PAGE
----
This story originally appeared on BusinessInsider.com.
Despite the frequency with which people fly these days, flight attendants' jobs are still, surprisingly, shrouded in a fair amount of mystery.
In fact, we know so little about what they do for a living that misconceptions abound.
To help lift the veil a little, we asked flight attendants everywhere to share some things that might surprise people about their job, and more than 60 responded.
We've anonymously included some of their answers here:
'We only get paid for flight hours'
"So, for example, your duty day could actually be 12 hours, but you only get paid for six hours of work."
And 'it's especially hard to make ends meet at the start'
"You are bombarded with new and unexpected expenses that come along with the job, like a second apartment (your "crash pad") since you usually don't get based where you live, countless Ubers/Lyfts to get you to and from the airport, meals on the road, uniforms, luggage, tips for drivers, and petty cash in case your fellow crew members want to go out."
"For the first five years you are DIRT poor, and five to 10 roommates is a must."
But you can make 'a very good living'
"You'll never get rich being a flight attendant, but you can have some control over how much you make."
'Our main job is safety and security'
"There are about 300 rules we follow for this."
'Flight attendants are highly educated'
"We must maintain FAA qualifications yearly."
'It's actually kind of lonely at times'
"We spend hours alone in hotels and airports."
'When we're on reserve, we can spend up to six days without flying or going anywhere'
"We are supposed to have everything ready to go at the drop of a hat, but on slower flying months, we finally have time to catch up on Netflix."
'There are many hats we might have to wear'
"Think of anything that could possibly happen anywhere — if it happens at 37,000 feet in the air, guess who is taking care of it? We do much more than hand out Cokes, but unfortunately that is what the public sees, especially if they only fly domestically."
"I know how to build a bomb stack, and if it came down to it, I could deliver your baby."
Flight attendants put their lives on the line every time they fly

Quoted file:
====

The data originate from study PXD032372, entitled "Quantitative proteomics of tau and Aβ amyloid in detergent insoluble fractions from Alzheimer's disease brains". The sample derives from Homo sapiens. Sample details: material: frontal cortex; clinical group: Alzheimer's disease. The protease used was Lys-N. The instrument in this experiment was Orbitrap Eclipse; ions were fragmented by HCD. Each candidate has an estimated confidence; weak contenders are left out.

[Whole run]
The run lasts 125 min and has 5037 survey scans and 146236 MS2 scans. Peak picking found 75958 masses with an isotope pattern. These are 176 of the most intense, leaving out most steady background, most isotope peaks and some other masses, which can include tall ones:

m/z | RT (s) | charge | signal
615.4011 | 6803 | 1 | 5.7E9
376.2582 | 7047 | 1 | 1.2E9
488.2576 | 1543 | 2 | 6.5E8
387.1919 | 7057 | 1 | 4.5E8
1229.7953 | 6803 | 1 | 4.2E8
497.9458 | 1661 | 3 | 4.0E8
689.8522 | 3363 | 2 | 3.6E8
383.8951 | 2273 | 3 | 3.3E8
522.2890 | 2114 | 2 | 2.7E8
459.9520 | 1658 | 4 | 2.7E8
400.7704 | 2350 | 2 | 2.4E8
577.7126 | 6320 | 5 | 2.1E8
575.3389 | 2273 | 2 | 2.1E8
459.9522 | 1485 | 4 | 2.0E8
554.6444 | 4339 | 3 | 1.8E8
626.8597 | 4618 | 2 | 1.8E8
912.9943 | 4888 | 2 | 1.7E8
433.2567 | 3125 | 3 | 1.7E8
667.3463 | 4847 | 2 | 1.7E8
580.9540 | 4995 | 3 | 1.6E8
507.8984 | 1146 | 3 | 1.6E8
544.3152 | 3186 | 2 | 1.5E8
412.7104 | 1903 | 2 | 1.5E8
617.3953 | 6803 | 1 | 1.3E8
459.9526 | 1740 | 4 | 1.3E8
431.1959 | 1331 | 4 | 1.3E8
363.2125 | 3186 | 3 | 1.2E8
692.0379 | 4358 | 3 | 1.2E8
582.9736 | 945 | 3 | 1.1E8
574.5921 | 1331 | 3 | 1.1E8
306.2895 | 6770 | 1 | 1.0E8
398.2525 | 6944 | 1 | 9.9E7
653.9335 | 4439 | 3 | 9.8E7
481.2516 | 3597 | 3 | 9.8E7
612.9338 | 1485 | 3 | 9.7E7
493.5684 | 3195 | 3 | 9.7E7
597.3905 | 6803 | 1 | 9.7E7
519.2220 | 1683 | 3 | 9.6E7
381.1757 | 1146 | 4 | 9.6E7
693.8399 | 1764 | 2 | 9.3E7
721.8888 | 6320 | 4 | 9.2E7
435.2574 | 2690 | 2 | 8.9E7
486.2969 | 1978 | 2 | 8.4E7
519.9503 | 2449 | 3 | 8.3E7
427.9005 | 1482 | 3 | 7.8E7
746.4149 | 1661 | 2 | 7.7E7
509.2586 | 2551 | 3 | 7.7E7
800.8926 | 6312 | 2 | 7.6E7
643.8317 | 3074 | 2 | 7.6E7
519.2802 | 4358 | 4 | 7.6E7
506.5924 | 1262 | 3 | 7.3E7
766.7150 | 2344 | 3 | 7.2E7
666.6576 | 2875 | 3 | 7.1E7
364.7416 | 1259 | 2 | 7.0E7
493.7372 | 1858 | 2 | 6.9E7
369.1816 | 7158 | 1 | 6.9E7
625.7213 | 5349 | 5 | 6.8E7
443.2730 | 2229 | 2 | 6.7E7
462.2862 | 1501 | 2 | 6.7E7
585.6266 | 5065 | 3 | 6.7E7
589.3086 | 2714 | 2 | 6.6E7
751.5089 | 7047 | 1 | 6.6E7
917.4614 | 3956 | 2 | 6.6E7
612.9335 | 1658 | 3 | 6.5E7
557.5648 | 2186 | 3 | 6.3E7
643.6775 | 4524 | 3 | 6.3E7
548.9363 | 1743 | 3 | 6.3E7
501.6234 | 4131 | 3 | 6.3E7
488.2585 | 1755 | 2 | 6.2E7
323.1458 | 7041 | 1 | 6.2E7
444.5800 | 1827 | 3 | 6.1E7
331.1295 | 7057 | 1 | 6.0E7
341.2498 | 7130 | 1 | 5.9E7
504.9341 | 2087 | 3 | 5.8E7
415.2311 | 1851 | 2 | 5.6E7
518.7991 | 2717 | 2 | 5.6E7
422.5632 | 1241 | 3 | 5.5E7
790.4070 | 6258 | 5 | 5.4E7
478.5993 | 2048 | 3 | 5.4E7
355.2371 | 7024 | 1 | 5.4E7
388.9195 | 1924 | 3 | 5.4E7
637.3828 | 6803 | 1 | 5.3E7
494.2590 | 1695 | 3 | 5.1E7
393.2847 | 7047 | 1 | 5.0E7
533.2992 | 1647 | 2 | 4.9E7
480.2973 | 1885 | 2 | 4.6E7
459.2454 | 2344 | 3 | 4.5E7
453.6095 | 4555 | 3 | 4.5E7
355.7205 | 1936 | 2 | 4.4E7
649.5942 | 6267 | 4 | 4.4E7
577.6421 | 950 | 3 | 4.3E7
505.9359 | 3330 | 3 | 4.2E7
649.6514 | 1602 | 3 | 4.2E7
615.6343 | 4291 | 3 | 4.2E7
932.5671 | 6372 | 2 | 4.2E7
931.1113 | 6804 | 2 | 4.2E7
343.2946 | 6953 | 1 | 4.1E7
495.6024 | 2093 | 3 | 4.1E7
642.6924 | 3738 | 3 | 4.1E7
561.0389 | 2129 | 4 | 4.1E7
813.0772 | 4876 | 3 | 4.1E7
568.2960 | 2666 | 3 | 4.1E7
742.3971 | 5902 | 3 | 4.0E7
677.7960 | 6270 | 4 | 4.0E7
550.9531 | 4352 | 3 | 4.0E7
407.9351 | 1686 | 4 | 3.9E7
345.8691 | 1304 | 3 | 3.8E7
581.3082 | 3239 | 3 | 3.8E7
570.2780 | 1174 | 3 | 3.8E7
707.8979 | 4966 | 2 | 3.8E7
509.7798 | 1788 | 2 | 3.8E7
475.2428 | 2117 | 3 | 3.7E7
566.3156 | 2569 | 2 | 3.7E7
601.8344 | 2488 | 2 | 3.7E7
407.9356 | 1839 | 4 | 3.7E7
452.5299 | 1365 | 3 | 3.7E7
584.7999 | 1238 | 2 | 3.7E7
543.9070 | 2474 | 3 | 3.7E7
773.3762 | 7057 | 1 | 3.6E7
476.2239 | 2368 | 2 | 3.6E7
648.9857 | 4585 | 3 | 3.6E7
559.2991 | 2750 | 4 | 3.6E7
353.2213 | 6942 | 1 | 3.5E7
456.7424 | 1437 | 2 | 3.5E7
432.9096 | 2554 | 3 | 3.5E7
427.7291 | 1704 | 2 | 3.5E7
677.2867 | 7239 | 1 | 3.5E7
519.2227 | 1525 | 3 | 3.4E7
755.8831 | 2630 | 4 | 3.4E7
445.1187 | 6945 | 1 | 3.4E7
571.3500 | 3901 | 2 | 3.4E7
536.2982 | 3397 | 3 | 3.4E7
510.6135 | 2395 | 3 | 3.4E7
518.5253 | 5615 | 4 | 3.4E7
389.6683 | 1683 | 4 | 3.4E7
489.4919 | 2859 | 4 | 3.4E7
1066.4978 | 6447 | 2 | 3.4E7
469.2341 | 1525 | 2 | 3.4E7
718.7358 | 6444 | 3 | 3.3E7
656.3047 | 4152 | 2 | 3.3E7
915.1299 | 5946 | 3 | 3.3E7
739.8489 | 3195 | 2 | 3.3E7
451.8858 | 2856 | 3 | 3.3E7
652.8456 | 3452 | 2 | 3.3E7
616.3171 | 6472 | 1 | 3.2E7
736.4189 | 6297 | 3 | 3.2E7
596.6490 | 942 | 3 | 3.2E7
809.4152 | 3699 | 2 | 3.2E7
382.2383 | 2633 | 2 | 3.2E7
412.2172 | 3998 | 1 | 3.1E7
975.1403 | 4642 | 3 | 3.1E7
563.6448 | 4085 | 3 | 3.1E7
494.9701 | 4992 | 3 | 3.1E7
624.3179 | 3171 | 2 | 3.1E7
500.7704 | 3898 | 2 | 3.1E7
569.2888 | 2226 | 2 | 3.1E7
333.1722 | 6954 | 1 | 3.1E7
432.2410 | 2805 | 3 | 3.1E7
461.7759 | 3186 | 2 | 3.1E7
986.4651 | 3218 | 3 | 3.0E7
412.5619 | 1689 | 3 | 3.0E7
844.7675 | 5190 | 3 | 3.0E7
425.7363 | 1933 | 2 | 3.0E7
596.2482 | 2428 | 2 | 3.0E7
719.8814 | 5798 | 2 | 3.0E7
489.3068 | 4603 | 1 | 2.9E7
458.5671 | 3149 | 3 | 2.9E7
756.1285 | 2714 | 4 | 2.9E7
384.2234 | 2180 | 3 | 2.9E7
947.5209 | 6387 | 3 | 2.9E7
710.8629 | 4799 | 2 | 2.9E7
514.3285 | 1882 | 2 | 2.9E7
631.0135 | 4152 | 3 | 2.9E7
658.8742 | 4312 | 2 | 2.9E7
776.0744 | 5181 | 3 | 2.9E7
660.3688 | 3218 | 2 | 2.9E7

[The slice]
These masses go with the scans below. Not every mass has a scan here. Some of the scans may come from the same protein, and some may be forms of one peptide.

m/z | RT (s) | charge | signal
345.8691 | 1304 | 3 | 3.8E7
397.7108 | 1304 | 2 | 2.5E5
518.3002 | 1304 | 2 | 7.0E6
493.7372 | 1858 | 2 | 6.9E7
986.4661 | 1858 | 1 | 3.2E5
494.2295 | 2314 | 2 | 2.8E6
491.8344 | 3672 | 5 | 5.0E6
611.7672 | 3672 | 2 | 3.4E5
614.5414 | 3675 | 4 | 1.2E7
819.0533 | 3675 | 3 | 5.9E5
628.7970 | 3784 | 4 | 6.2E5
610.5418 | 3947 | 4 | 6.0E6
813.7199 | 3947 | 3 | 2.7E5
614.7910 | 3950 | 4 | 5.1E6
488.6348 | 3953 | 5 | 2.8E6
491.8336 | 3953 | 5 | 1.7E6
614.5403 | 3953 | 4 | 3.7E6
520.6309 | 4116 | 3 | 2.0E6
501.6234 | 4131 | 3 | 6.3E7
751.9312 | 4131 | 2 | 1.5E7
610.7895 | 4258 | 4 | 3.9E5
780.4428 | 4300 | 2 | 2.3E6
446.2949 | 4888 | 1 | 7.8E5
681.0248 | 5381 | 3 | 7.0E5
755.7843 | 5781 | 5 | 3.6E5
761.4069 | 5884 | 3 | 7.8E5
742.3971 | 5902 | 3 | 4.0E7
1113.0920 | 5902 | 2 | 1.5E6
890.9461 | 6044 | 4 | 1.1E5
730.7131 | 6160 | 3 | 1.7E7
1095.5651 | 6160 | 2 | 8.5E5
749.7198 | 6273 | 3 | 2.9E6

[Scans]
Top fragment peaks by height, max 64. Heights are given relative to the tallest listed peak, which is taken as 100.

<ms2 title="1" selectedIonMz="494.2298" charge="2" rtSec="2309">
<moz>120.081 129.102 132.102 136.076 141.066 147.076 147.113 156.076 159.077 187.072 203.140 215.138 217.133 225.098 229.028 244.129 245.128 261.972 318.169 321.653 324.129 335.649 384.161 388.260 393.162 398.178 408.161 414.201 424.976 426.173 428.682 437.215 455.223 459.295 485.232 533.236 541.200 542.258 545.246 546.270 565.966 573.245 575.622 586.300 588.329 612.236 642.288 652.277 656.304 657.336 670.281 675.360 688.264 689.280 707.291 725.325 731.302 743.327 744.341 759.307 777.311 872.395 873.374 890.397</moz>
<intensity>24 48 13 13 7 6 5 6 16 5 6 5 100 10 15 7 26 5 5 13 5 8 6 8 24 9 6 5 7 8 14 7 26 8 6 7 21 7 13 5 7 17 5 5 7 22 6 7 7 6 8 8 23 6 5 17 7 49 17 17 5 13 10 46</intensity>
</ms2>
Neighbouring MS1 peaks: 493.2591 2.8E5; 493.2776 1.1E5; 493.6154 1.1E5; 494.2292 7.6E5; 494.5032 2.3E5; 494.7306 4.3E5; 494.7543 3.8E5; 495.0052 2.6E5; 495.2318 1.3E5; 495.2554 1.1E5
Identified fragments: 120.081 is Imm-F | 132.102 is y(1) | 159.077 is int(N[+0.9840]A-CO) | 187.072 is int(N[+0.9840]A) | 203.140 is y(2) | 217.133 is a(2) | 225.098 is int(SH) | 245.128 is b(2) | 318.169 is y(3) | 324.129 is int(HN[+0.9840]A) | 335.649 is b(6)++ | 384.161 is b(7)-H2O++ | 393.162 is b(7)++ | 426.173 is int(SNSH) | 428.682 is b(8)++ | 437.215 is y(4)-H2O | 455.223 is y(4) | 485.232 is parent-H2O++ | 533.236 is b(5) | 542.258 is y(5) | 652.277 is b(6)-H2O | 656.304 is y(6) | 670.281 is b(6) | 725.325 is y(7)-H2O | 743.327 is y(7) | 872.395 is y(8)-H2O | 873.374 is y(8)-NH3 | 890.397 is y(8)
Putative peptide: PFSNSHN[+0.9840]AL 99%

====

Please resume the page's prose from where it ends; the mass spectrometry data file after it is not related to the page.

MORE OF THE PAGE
"We are trained to protect the flight deck at all costs."
'Flight attendant training is, hands down, the toughest job interview you'll ever go through'
"We're truly hard-trained safety experts on a plane to save your life, not just to serve you a tomato juice. The training is inexplicable, like childbirth. You can't understand how hard it is until you experience it."
All that training comes in handy
"Even though I'm not First-Aid or CPR certified, our training helped make me capable of saving a life in mid-air on two different occasions."
Some airlines still have strict guidelines for the physical appearance of their cabin crew
"For my airline, having a pimple or a cold sore may cause you to be grounded for weeks."
'It's rather dirty and unhealthy'
"I work international flights and the health problems among flight attendants is staggering: kidney stones, hearing loss, depression, sleep deprivation, repetitive strain injuries, digestion issues. And people have no qualm handing me a dirty diaper when I am serving food. Yuck!"
'This job changes your character and who you are ...'
"For better and for worse."
It can put immense strain on relationships
"If you want to spend holidays with the family, this job is not for you. If you want every weekend with your partner off, this job is not for you. If you want to be home with the family every night, this job is not for you."
'The job requires physical strength'
"Bar carts are heavy."
But 'I'm not supposed to lift your bags'
"Our companies don't cover our injuries if we get hurt lifting your bags."
'There's a reason flight attendants are the most eccentric, quirky, and generous people you will ever meet'
"We are hired that way. It helps us deal with all of the different personalities we encounter every day."
You learn a lot about people
"The job is a great lesson in studying psychology."
'People don't leave this job'
"Once you decide you like it, it becomes a lifelong career. You'll know within the first year."